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Supply-Chain Trade: A Portrait of Global Patterns and Several Testable Hypotheses

  • Richard Baldwin
  • Javier Lopez-Gonzalez

The trade linked to international production networks - supply-chain trade for short - is associated with momentous global economic changes. This paper presents a portrait of the global pattern of supply-chain trade and how it has evolved since 1995. The paper draws on a variety of data sources but most heavily on the recent World Input-Output Database. China's supply-chain trade receives special attention.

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Paper provided by National Bureau of Economic Research, Inc in its series NBER Working Papers with number 18957.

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Date of creation: Apr 2013
Date of revision:
Publication status: published as Supply-chain Trade: A Portrait of Global Patterns and Several Testable Hypotheses Richard Baldwin1 andJavier Lopez-Gonzalez2 Article first published online: 13 MAY 2014 DOI: 10.1111/twec.12189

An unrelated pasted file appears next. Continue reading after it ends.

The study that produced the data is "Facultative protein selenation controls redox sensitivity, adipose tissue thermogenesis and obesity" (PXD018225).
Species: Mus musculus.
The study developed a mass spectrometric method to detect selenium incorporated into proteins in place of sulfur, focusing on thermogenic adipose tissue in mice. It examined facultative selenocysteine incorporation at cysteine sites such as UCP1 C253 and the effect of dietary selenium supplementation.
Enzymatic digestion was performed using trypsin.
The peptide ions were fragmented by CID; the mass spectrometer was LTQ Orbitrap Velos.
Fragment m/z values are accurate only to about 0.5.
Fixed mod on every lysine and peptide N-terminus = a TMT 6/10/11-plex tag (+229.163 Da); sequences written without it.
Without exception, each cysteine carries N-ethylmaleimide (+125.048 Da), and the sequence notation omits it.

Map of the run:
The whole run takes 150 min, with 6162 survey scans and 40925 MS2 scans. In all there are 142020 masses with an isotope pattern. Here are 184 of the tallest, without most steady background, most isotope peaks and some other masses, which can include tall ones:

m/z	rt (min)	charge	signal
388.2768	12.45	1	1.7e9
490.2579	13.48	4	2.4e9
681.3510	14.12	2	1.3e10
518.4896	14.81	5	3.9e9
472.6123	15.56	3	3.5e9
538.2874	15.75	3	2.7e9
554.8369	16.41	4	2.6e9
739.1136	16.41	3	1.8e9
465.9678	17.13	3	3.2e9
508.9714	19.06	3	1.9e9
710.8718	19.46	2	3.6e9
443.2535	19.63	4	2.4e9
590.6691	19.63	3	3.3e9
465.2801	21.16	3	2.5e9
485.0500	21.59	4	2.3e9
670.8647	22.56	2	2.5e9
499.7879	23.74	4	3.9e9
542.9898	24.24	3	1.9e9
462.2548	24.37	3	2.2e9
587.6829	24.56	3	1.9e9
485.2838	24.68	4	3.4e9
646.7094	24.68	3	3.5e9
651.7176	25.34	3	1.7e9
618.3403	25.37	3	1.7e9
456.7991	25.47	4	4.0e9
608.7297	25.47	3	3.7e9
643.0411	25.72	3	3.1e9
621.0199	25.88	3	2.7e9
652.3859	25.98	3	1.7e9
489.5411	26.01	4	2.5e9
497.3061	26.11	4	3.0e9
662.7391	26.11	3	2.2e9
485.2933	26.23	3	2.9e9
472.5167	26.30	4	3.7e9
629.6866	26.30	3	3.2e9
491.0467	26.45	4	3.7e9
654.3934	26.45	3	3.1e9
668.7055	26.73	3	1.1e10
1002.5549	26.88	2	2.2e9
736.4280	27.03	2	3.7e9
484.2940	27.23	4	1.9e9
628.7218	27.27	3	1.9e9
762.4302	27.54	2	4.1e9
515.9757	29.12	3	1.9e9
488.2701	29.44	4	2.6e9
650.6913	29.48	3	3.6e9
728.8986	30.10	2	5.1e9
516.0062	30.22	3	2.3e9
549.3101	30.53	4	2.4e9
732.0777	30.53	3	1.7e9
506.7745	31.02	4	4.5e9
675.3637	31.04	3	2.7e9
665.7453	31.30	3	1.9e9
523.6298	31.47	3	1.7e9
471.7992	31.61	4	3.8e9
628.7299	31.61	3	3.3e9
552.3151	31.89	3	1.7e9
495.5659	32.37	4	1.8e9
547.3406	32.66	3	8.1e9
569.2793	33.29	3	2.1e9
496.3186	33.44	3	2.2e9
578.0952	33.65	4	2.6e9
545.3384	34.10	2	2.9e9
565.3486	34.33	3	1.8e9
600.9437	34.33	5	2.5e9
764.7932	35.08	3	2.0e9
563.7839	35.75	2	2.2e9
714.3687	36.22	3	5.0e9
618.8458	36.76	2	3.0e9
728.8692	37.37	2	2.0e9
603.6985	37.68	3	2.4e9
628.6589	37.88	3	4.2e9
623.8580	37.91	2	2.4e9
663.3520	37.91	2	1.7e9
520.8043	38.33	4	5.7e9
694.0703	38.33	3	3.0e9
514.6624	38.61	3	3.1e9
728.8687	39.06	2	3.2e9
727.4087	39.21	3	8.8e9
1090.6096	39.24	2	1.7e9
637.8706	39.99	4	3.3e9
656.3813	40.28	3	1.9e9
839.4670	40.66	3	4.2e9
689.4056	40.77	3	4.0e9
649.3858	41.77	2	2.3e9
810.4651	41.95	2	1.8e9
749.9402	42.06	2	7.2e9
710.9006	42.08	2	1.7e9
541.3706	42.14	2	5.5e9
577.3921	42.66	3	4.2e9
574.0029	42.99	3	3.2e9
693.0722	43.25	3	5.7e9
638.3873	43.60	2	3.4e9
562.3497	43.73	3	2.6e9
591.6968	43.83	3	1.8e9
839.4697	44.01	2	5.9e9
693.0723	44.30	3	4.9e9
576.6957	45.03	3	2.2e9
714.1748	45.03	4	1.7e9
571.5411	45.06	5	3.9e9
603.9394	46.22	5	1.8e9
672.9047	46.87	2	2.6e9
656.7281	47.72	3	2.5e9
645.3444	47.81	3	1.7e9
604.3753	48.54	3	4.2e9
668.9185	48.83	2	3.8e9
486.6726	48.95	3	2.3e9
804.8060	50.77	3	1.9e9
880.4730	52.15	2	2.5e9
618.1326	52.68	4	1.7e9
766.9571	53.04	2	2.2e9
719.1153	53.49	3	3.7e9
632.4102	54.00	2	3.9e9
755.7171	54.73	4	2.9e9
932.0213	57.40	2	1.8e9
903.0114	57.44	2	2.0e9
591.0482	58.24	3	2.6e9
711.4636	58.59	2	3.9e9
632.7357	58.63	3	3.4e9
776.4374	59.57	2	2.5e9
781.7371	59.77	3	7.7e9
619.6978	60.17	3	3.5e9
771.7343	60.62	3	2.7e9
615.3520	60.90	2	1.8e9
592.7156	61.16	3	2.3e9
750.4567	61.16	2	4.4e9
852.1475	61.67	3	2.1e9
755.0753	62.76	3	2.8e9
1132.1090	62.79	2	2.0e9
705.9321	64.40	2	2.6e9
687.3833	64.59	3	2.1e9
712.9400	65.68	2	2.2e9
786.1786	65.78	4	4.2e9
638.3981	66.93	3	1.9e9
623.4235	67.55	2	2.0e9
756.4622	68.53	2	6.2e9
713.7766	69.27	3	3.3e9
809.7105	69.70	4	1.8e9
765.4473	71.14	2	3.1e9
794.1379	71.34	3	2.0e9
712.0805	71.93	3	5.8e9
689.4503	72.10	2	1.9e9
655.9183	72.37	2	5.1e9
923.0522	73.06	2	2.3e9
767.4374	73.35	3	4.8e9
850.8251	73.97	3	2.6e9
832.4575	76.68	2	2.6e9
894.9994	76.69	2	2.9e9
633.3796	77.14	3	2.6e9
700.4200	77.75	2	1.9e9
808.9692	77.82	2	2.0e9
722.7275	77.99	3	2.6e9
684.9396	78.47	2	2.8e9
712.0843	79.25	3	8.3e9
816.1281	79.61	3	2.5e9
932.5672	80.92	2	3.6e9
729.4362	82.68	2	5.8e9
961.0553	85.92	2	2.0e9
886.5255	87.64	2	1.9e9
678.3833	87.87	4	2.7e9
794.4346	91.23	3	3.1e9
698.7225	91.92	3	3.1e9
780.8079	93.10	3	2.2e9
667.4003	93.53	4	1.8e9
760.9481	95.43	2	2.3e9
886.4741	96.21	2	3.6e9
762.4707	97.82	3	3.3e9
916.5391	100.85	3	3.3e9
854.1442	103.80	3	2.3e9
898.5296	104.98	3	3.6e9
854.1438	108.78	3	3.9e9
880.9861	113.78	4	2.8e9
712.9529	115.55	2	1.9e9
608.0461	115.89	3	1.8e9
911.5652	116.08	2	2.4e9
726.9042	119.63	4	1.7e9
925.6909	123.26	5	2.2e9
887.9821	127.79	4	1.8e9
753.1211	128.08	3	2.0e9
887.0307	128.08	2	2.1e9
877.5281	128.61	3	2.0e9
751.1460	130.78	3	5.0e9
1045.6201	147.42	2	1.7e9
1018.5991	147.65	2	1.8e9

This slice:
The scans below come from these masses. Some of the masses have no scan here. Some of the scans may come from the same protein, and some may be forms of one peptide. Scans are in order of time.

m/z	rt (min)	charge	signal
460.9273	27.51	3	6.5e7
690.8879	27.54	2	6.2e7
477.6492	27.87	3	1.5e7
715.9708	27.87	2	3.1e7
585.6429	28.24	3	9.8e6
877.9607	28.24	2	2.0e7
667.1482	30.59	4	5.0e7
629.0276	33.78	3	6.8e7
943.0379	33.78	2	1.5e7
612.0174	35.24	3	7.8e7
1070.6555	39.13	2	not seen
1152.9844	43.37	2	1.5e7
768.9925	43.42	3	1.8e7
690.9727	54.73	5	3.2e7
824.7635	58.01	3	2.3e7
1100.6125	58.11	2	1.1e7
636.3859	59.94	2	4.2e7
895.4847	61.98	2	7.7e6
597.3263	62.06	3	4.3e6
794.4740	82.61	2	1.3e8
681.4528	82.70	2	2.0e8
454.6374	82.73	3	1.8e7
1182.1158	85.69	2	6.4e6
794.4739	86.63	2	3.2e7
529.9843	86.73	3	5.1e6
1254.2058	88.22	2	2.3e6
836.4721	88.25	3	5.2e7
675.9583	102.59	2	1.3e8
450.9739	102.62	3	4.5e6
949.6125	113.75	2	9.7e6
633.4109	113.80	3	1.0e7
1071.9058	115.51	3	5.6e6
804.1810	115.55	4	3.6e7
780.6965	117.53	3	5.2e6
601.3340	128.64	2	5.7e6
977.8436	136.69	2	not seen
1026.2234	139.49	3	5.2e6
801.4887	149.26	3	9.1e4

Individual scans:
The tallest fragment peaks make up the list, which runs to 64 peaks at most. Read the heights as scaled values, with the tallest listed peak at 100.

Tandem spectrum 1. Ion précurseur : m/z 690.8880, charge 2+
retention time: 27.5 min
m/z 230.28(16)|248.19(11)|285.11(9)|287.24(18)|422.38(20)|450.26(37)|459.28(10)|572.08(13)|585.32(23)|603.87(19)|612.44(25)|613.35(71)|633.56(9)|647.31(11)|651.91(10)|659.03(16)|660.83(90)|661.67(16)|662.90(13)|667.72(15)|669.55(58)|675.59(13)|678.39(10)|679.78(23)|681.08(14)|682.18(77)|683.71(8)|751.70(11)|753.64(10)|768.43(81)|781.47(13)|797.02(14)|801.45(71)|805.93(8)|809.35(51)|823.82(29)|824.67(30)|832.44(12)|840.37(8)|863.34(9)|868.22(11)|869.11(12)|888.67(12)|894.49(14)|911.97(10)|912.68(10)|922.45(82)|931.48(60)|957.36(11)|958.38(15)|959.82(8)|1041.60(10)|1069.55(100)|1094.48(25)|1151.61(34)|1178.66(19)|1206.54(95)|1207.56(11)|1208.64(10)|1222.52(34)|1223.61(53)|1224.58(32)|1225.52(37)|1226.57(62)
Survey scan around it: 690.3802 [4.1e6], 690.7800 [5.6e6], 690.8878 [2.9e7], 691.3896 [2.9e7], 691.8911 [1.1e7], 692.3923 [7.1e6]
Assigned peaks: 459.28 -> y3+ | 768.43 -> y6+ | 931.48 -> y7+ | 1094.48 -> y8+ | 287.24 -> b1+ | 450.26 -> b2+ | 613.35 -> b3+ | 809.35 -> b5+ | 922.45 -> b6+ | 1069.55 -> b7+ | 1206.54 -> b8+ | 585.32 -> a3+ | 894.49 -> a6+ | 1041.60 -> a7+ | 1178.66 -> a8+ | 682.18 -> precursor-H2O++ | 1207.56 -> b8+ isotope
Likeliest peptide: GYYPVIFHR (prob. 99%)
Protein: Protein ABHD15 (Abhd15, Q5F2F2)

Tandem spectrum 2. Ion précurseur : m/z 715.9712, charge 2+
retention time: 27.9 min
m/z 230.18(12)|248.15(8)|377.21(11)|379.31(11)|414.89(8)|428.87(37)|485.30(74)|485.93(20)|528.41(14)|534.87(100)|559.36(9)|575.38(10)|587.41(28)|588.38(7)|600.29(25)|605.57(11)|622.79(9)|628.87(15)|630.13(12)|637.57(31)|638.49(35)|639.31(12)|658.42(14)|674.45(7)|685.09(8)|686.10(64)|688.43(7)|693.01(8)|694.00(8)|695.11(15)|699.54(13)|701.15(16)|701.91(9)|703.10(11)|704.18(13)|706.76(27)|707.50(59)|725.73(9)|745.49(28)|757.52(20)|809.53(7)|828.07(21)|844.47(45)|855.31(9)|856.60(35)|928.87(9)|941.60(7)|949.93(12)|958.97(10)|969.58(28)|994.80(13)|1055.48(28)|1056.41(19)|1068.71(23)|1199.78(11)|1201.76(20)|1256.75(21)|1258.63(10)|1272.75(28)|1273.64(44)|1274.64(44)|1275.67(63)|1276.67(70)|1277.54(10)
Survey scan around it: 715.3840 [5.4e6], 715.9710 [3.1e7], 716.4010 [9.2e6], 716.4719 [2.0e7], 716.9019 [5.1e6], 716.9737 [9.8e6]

Handle: RePEc:nbr:nberwo:18957
Note: ITI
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  13. Batra, Raveendra N & Casas, Francisco R, 1973. "Intermediate Products and the Pure Theory of International Trade: A Neo-Heckscher-Ohlin Framework," American Economic Review, American Economic Association, vol. 63(3), pages 297-311, June.
  14. Richard Baldwin & Frédéric Robert-Nicoud, 2010. "Trade-in-goods and trade-in-tasks: An Integrating Framework," NBER Working Papers 15882, National Bureau of Economic Research, Inc.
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  29. Venables, Anthony J., 1999. "Fragmentation and multinational production," European Economic Review, Elsevier, vol. 43(4-6), pages 935-945, April.
  30. Richard E. Baldwin, 2011. "Multilateralising Regionalism: Spaghetti Bowls as Building Blocks on the Path to Global Free Trade," Chapters, in: International Handbook on the Economics of Integration, Volume I, chapter 2 Edward Elgar.
  31. Feenstra, Robert C & Hanson, Gordon H, 1996. "Globalization, Outsourcing, and Wage Inequality," American Economic Review, American Economic Association, vol. 86(2), pages 240-45, May.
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